From all my lame defeats and oh! much more From all the victories that I seemed to score; From cleverness shot forth on Thy behalf At which, while angels weep, the audience laugh; From all my proofs of Thy divinity, Thou, who wouldst give no sign, deliver me.

Thoughts are but coins. Let me not trust, instead Of Thee, their thin-worn image of Thy head. From all my thoughts, even from my thoughts of Thee, O thou fair Silence, fall, and set me free. Lord of the narrow gate and the needle’s eye, Take from me all my trumpery lest I die.[7]

Developing and presenting good arguments for Christianity may lead to pride and arrogance. Developing competence may lead to cockiness. But under the tutelage of the Holy Spirit and within the community of the Church, it need not be so. We are to grace indebted, and God’s gifts include sound arguments for the truth of Christianity. Even the mighty intellect of C. S. Lewis was not given to the “trumpery” he feared in his poem, at least in his writings. But he admits he fought that spiritual battle with the flesh.

Spiritual formation involves many elements needed to remake us in the image of Jesus Christ. Paul writes to his “dear children, for whom I am again in the pains of childbirth until Christ is formed in you” (Gal. 4:19). One element is essential for all the rest — that we be “transformed through the renewing” of our minds (Rom. 12:2). Likewise, Peter writes that we should possess “minds that are alert and fully sober,” having set our “hope on the grace to be brought to [us] when Jesus Christ is revealed at his coming” (1 Pet. 1:13).

The Spirit-led mind is a beautiful mind, one submitted to Jesus and committed to the furtherance of the Gospel. We see this mind in action through the preaching and teaching of the apostles Paul and Peter in the book of Acts. Both addressed their audiences with courage, knowledge, and intellectual discipline. The first martyr of the church, Stephen, was murdered while explaining and defending the Christian faith before the high priest and the Sanhedrin. In his last moments before being stoned, he was commended by Jesus Christ Himself. “Stephen, full of the Holy Spirit, looked up to heaven and saw the glory of God, and Jesus standing at the right hand of God. ‘Look,’ he said, ‘I see heaven open and the Son of Man standing at the right hand of God’” (Acts 7:55–56). Surely, these inspired apologetic messages did not pop into Stephen’s and the apostles’ minds fully formed apart from their own study, prayer, and practice.

Studiousness and apologetics

Studiousness is widely considered an intellectual virtue for Christians. Richard Foster addresses study as a spiritual discipline. He writes, “Study is the process whereby our minds take on an order conforming to the order of whatever we concentrate upon … What makes study a Christian spiritual discipline is the content of our study as well as the spirit by which we engage in our study. The content of our study consists in all those things that lead to the glory of God.”[8] The study of apologetics can and should lead to the glory of God as truth is defended against error in the power of the Holy Spirit (Acts 1:8).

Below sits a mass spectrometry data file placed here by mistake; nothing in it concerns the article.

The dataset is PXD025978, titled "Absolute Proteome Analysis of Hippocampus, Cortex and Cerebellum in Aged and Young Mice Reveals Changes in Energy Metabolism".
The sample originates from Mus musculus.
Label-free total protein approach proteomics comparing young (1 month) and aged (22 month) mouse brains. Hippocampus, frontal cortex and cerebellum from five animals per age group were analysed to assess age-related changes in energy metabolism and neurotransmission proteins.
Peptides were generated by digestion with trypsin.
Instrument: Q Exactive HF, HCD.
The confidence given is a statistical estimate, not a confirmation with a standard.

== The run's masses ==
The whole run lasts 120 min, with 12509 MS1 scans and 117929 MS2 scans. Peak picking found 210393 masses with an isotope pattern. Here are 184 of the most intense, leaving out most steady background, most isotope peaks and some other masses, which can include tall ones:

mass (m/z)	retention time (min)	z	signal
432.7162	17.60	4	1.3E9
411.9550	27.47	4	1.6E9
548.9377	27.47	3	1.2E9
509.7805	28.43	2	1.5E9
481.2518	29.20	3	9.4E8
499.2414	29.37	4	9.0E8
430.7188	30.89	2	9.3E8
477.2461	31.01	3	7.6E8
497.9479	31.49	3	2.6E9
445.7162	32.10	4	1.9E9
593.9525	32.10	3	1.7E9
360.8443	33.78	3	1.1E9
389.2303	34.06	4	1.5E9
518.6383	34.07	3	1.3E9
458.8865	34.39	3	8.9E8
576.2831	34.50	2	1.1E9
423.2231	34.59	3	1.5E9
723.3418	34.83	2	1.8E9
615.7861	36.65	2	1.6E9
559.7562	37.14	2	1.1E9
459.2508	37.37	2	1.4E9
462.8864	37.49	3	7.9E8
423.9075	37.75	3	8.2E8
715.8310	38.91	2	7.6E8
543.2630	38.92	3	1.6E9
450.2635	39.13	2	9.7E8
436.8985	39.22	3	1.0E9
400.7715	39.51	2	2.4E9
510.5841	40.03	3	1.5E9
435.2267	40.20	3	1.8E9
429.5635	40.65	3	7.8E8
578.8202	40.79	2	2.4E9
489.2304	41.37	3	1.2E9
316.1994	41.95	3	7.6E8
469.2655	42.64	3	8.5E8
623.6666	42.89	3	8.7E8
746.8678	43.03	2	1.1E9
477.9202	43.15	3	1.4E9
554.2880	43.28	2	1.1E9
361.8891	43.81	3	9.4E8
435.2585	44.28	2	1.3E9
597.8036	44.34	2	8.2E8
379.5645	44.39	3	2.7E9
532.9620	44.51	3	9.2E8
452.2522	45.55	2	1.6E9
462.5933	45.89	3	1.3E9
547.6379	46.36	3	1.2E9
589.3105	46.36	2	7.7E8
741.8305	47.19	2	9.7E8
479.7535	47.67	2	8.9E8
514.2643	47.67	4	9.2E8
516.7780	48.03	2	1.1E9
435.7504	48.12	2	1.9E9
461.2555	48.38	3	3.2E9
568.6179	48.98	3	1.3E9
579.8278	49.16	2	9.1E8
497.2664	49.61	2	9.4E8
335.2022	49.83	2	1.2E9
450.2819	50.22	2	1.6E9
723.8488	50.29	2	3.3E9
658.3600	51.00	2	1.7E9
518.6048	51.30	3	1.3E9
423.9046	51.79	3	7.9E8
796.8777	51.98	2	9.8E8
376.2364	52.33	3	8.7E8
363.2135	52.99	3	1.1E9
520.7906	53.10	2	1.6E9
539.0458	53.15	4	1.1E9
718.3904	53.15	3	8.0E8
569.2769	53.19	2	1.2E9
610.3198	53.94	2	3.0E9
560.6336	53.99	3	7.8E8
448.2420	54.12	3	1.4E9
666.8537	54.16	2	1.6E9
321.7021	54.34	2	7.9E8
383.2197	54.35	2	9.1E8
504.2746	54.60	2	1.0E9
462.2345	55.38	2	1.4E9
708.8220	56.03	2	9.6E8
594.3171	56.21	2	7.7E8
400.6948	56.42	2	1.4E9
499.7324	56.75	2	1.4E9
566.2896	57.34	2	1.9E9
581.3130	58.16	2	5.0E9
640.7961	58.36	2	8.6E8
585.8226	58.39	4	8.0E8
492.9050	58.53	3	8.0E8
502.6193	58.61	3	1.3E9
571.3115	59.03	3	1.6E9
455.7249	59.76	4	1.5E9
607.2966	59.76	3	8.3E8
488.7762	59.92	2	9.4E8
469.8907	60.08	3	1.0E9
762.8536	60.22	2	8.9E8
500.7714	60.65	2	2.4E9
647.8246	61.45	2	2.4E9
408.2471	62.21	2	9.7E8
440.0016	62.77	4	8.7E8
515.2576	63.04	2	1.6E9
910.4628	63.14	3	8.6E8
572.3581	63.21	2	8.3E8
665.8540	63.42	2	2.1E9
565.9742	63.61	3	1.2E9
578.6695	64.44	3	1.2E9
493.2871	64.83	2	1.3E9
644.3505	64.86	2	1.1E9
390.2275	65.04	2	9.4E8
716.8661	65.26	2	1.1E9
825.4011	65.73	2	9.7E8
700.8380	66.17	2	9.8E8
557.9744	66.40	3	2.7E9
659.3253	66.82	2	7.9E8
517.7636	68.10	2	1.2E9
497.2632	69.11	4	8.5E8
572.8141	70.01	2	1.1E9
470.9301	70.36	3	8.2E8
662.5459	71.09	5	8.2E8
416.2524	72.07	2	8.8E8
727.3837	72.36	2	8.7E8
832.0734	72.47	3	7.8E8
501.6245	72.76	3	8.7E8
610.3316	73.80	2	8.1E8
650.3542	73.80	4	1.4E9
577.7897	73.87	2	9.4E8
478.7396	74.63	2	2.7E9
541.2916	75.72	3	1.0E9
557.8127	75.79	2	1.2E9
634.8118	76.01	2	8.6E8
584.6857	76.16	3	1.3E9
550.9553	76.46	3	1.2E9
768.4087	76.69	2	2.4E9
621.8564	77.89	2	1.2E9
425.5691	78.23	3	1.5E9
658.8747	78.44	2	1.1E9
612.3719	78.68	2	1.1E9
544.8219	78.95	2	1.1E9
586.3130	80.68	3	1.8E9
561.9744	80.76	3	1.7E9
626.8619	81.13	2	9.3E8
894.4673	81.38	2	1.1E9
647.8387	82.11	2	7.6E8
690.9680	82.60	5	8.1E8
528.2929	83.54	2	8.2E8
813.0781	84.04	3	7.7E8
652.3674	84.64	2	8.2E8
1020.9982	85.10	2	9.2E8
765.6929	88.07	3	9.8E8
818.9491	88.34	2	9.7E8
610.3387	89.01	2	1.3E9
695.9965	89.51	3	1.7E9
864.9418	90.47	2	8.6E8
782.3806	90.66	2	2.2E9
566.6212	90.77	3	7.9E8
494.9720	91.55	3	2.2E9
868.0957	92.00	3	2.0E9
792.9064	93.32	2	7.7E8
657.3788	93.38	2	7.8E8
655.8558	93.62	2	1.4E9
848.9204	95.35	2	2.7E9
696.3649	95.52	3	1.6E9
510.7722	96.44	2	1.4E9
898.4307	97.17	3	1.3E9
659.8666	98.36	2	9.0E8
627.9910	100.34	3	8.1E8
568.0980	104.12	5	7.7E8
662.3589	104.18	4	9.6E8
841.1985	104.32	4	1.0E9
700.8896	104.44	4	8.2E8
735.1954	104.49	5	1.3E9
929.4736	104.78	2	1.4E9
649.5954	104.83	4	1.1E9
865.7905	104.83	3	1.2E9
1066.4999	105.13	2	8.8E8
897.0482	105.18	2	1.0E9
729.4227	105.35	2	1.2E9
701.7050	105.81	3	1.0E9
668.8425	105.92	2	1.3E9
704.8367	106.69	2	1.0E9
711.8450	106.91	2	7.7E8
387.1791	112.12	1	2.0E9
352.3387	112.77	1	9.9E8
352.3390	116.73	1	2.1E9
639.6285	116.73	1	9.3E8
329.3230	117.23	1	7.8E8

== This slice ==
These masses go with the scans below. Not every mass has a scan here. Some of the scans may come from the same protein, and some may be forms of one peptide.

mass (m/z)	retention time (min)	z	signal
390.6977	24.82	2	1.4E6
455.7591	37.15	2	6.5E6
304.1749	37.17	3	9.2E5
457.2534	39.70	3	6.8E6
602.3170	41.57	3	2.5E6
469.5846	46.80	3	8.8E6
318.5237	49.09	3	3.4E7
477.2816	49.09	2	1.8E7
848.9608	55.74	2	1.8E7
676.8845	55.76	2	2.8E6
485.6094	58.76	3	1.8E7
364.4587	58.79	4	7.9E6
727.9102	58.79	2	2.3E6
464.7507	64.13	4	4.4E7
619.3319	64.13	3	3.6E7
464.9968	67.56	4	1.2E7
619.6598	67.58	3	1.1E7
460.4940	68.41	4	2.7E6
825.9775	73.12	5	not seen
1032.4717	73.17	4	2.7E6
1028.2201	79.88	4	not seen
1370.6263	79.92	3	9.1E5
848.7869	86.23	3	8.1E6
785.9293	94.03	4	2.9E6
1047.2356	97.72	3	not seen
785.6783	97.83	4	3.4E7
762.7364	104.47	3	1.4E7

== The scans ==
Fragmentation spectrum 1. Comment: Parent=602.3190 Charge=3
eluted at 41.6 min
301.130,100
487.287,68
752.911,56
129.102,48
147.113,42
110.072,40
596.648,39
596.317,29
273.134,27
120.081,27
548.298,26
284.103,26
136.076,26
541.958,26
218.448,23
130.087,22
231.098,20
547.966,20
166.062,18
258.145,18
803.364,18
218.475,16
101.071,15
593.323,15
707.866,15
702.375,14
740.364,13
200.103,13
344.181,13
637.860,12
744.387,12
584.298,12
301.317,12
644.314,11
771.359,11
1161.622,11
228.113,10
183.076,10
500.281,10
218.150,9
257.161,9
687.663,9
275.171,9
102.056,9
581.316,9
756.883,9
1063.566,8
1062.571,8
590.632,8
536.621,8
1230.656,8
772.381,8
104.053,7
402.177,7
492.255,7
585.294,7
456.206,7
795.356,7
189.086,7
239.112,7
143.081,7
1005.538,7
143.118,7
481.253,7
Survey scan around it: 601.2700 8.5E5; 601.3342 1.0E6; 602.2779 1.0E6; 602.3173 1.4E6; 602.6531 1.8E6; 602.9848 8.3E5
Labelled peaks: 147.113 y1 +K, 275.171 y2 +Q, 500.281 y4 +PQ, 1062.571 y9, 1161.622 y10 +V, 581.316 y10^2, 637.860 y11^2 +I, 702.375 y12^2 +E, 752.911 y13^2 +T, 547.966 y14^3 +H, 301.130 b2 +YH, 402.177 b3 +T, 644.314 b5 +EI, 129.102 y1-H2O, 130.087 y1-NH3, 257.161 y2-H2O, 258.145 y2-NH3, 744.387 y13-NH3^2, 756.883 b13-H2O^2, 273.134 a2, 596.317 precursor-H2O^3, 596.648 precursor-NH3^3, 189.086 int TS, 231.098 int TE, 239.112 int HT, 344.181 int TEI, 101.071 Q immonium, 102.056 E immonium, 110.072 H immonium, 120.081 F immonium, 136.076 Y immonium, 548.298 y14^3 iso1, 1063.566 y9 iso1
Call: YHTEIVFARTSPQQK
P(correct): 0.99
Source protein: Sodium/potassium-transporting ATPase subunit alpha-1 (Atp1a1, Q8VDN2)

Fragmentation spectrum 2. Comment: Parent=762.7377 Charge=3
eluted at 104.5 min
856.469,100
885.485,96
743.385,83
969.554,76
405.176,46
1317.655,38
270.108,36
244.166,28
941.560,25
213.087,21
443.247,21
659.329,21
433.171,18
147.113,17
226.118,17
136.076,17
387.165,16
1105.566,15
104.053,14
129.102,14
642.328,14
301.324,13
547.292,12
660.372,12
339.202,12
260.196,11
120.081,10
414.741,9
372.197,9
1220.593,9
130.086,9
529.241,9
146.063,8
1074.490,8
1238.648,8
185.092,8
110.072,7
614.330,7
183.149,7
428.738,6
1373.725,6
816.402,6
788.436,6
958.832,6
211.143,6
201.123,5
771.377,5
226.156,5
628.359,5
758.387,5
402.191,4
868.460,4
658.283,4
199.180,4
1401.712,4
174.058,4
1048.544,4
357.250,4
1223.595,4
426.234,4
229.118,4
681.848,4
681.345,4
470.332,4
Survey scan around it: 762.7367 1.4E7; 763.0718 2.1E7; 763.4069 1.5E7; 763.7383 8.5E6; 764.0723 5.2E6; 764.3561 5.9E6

We find study commended in the book of Acts. “Now the Berean Jews were of more noble character than those in Thessalonica, for they received the message with great eagerness and examined the Scriptures every day to see if what Paul said was true. As a result, many of them believed, as did also a number of prominent Greek women and many Greek men” (Acts 17:11–12, emphasis added).

Luke was studious in the research required for writing his Gospel, which was, among other things, an apologetic for Christ and His Gospel.

Many have undertaken to draw up an account of the things that have been fulfilled among us, just as they were handed down to us by those who from the first were eyewitnesses and servants of the word. With this in mind, since I myself have carefully investigated everything from the beginning, I too decided to write an orderly account for you, most excellent Theophilus, so that you may know the certainty of the things you have been taught (Luke 1:1–4).

Since Luke was writing inspired Scripture, we know that studiousness and divine inspiration are not antithetical.

One may be studious in any morally acceptable subject. For example, Christian teachers are exhorted to handle the Scriptures correctly, which requires studiousness. Paul exhorts Titus: “In your teaching show integrity, seriousness and soundness of speech that cannot be condemned, so that those who oppose you may be ashamed because they have nothing bad to say about us” (Titus 2:7–8; see also Mal. 2:7–8; Jas. 3:1–2). The teacher should aspire to be formed into the image of Jesus — the greatest of all teachers — as she studies, preaches, mentors, and teaches on apologetics or any other subject.

Prayer and apologetics